It’s not just the well-fed customers who are fans of the chef. His waiters and kitchen staff pay Tetsuya one of the best compliments a chef can be paid. Not only do they like working with him, but after his superior training many move on to get prestigious jobs overseas and still more return to Tetsuya’s to work with him again.
“I would never abuse my staff. Do I think shouting and screaming are going to improve the quality of working or service? No. Ten years ago that was the norm. Chefs think it is character building and it helps their ego. But for me it is not treat mean, keep keen; it is treat well, keep keen.”
A lot of Tets’ time is taken up with training. With 50 full time staff it’s a big job, and he has the highest standards. “Good service is like a shadow. You don’t see it or feel it. The waiter is always there, you don’t have to ask.” If only this was the case in all restaurants. But then not all restaurants can afford to employ two staff for every customer.
And it’s not just the hours and the heat and the vagaries of the customers which make his life hard. It’s also finding quality food. “It’s very hard to get quality in the quantity we need," he sighs. “For example pigeon, duck… We farm our own sea trout which I also export to New York City. In Tasmania in the north east there is a zero pollution area. You don’t need to feed them anti-biotics, they eat organic.”
Tetsuya’s menu is hard to categorise. Most dishes arrive in little bite size portions which seem to echo sushi, and yet the ingredients, although of course most of his ingredients are organic, and bursting with fresh flavours are definitely Australian. I asked him how he described his cuisine and he said “Food. Some people come in and say it’s the best Japanese food they’ve ever had. I don’t argue, you don’t have to put a label on it. Having a lovely night, that’s all that matters.”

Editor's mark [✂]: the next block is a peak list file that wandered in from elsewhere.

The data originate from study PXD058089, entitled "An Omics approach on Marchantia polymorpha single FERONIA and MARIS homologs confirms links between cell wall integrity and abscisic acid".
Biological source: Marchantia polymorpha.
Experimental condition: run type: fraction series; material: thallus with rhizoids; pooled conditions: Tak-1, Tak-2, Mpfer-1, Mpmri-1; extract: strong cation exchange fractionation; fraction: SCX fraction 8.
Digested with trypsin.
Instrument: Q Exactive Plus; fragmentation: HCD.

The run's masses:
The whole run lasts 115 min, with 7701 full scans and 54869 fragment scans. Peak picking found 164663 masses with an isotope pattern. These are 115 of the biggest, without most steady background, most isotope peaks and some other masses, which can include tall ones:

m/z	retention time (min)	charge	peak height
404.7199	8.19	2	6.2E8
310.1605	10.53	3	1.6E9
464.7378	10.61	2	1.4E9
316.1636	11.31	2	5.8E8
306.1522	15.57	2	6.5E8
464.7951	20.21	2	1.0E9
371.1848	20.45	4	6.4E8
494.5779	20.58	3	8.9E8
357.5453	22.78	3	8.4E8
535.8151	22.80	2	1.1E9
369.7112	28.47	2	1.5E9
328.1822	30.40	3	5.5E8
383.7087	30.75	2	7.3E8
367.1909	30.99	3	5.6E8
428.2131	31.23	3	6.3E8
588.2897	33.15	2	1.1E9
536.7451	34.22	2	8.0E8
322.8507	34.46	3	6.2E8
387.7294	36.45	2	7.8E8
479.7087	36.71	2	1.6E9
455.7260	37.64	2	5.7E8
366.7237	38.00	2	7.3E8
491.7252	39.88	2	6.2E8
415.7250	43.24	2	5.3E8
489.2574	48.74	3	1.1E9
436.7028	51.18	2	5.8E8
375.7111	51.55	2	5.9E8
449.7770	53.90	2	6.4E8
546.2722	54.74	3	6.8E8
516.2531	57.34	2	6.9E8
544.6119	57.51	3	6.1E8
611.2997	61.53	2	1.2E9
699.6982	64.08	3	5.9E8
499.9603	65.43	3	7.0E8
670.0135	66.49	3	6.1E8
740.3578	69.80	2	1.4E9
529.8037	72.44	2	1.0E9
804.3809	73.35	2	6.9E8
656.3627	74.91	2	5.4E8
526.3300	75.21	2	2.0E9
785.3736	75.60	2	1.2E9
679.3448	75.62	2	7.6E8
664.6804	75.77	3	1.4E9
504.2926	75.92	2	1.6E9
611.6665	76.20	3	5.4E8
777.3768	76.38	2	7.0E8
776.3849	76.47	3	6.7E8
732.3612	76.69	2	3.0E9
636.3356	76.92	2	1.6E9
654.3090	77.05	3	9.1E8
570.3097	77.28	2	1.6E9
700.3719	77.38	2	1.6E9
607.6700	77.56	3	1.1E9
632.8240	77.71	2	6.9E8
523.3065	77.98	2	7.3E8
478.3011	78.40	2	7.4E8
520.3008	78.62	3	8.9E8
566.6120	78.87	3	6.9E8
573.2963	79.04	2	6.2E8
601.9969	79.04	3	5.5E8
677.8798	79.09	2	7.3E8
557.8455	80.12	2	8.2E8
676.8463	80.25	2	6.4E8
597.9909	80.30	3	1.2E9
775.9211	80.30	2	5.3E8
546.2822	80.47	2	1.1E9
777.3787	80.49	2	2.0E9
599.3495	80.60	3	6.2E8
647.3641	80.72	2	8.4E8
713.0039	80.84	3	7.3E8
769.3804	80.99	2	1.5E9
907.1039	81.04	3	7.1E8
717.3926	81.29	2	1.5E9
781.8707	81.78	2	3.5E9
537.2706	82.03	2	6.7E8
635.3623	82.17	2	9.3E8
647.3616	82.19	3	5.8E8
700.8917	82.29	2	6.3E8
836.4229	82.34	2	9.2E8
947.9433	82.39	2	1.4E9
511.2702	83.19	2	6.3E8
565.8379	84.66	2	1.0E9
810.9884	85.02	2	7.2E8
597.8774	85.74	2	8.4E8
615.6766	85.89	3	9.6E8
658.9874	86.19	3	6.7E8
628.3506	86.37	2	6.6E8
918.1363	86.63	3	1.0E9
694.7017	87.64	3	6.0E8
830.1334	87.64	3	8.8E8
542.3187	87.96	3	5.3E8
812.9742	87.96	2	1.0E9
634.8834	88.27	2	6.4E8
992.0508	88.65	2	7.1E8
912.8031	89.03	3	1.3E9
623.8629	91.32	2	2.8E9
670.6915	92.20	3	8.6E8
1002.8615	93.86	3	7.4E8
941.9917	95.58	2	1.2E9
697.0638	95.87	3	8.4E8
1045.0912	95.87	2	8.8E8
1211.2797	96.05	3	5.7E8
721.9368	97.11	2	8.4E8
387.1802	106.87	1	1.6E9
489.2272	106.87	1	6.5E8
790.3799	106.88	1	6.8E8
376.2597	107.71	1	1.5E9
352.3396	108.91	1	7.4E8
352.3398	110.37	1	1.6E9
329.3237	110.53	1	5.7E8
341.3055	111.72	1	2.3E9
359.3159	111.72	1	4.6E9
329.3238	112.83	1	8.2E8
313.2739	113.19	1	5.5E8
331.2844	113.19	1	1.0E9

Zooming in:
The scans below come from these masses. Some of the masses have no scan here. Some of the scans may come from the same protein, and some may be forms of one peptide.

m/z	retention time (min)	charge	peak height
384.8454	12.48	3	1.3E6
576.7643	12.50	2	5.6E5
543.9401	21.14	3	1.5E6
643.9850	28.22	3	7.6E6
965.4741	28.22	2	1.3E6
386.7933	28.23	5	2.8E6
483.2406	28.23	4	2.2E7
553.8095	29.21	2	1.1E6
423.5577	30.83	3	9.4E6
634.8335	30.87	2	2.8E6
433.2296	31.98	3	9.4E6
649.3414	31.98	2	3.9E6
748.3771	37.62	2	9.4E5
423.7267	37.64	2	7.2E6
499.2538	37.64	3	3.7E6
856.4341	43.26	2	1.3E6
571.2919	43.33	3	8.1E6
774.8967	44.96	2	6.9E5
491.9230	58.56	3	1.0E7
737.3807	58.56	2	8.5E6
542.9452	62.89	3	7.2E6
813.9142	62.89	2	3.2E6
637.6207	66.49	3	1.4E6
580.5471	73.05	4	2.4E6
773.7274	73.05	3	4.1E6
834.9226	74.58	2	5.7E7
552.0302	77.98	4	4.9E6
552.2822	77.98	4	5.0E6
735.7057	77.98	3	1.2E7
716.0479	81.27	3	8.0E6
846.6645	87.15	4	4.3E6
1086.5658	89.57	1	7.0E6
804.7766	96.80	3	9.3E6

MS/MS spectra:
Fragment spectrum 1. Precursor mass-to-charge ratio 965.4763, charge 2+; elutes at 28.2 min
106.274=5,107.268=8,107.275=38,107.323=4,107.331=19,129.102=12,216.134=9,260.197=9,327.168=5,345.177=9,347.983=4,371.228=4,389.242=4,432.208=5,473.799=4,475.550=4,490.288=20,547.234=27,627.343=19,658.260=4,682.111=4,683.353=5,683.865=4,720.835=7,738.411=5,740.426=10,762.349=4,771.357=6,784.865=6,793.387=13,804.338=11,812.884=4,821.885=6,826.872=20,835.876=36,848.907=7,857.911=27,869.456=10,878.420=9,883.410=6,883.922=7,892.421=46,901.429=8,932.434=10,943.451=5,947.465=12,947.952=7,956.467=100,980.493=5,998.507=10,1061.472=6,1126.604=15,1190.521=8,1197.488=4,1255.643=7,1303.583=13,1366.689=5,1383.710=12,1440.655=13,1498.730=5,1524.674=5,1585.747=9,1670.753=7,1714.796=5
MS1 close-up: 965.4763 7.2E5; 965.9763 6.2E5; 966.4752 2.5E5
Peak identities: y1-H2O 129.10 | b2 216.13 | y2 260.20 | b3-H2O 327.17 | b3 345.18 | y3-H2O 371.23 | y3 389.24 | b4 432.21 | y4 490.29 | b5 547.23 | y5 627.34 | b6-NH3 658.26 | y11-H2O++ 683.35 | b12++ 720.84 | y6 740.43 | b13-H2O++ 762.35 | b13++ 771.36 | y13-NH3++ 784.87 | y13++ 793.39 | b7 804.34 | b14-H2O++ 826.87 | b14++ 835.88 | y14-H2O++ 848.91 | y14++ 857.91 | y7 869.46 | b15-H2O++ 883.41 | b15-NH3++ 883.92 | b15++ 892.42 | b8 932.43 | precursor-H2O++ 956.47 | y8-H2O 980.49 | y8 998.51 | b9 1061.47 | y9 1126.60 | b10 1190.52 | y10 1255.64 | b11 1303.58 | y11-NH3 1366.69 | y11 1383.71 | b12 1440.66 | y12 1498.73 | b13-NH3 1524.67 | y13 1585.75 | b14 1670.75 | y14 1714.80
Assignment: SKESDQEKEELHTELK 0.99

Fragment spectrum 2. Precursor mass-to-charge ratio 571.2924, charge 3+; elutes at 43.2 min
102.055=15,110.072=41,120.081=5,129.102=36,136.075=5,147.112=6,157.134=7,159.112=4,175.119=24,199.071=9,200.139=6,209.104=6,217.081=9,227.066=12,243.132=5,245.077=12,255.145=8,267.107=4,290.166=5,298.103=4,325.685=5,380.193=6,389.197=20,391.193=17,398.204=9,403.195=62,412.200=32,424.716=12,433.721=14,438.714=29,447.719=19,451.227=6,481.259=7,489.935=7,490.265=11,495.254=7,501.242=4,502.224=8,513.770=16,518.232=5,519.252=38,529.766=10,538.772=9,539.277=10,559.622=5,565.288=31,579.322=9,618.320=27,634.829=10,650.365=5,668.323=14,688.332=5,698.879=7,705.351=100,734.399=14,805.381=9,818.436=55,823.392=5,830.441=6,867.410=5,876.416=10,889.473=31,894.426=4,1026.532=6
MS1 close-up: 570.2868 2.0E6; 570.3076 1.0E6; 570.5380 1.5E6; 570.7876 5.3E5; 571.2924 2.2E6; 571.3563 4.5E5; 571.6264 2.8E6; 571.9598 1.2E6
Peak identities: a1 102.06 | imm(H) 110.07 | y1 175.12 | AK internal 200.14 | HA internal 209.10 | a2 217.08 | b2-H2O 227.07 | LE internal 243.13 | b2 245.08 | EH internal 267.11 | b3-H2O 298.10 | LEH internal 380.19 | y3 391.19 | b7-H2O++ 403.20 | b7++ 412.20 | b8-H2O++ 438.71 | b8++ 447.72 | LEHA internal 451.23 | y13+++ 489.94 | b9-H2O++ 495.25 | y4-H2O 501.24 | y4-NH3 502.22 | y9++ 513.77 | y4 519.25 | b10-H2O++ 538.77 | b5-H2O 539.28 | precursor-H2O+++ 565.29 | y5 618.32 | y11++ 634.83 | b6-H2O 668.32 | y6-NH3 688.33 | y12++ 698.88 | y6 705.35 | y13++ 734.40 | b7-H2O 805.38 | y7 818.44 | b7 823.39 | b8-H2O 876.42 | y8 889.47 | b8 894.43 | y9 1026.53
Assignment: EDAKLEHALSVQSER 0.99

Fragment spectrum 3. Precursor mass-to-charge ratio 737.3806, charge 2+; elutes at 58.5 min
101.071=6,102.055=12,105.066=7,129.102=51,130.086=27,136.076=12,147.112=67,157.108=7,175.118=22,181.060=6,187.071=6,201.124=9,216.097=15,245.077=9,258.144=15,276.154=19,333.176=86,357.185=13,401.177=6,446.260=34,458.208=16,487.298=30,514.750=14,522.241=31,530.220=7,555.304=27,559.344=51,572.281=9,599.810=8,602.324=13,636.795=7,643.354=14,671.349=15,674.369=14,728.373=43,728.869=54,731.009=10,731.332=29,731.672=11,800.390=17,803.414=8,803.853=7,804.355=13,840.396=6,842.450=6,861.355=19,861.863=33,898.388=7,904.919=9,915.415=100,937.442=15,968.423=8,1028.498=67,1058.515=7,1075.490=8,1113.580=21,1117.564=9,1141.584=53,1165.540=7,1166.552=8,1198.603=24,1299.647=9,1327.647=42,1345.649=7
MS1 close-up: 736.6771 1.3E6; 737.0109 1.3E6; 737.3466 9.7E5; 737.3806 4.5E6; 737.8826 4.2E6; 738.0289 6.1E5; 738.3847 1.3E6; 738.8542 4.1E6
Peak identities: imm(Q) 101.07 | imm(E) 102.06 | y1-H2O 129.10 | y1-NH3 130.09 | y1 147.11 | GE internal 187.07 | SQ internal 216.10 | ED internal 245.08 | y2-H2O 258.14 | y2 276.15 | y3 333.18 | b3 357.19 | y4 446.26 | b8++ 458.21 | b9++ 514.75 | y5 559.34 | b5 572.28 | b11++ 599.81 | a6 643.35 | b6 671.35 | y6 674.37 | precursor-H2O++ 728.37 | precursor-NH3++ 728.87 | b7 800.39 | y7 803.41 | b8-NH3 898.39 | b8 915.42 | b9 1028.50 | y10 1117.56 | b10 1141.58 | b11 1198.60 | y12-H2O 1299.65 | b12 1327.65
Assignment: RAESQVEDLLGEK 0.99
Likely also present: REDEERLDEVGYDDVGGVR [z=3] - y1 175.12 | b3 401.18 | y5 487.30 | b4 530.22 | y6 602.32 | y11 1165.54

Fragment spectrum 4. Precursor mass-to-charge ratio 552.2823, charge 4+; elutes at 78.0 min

He works hard for his customers, from presenting the dishes in a way that is easy to eat, to making sure he watches the market and caters to what they want. “It tastes good and excited you? That’s what I want. I’m not looking for strange stuff. A lot of what I do is very subtle. And what wine goes best with it…”
Tetsuya has adopted one of the biggest growing exports of his adoptive country, wine. “Ninety-nine percent of guests consume wine. You’ve got to go with it. Food with wine or wine with food? Or wine friendly food.”
So much so that increasingly frustrated with allocation limits (for a restaurant that goes through 300-350 cases of Moet a year there’s a lot of thirsty mouths to ply) he has gone DIY and asked the wineries to blend him his own wine. “Make me one, I said, not a house wine, a first label for us. Their names come first, then ‘For Tetsuya’ in the corner. I work with five vineyards and go over for the blending.” This is a guy who knows what he likes and what he wants and isn’t afraid to go out there and get it.
Which is what happens at his favourite restaurant, Shirashi in Singapore. “Over the Christmas break once for seven days I ate at Shirashi – that’s 13 times. The 14th time the chef insisted in taking me out somewhere else.” He is refreshingly quick to sing the praises of other chefs, and at the same time they are also quick to voice their admiration of him.
“Personally I know a lot of people. The restaurant business is very small and getting smaller than ever by the second. From Europe and overseas they are coming to see us, and they are friends, we look after them. Michele Roux for example. And Farran Adria. ‘You don’t know me but I know you very well’ he said. ‘We are like amigos now.’ Very special. And Alain [Ducasse] too. ‘If you come to Pairs and you don’t tell me and I find out I’ll be very upset.’
“When I was invited to the Relais Gourmand the other chefs said welcome to the family. It’s a very nice industry. A hard business – but sweet.”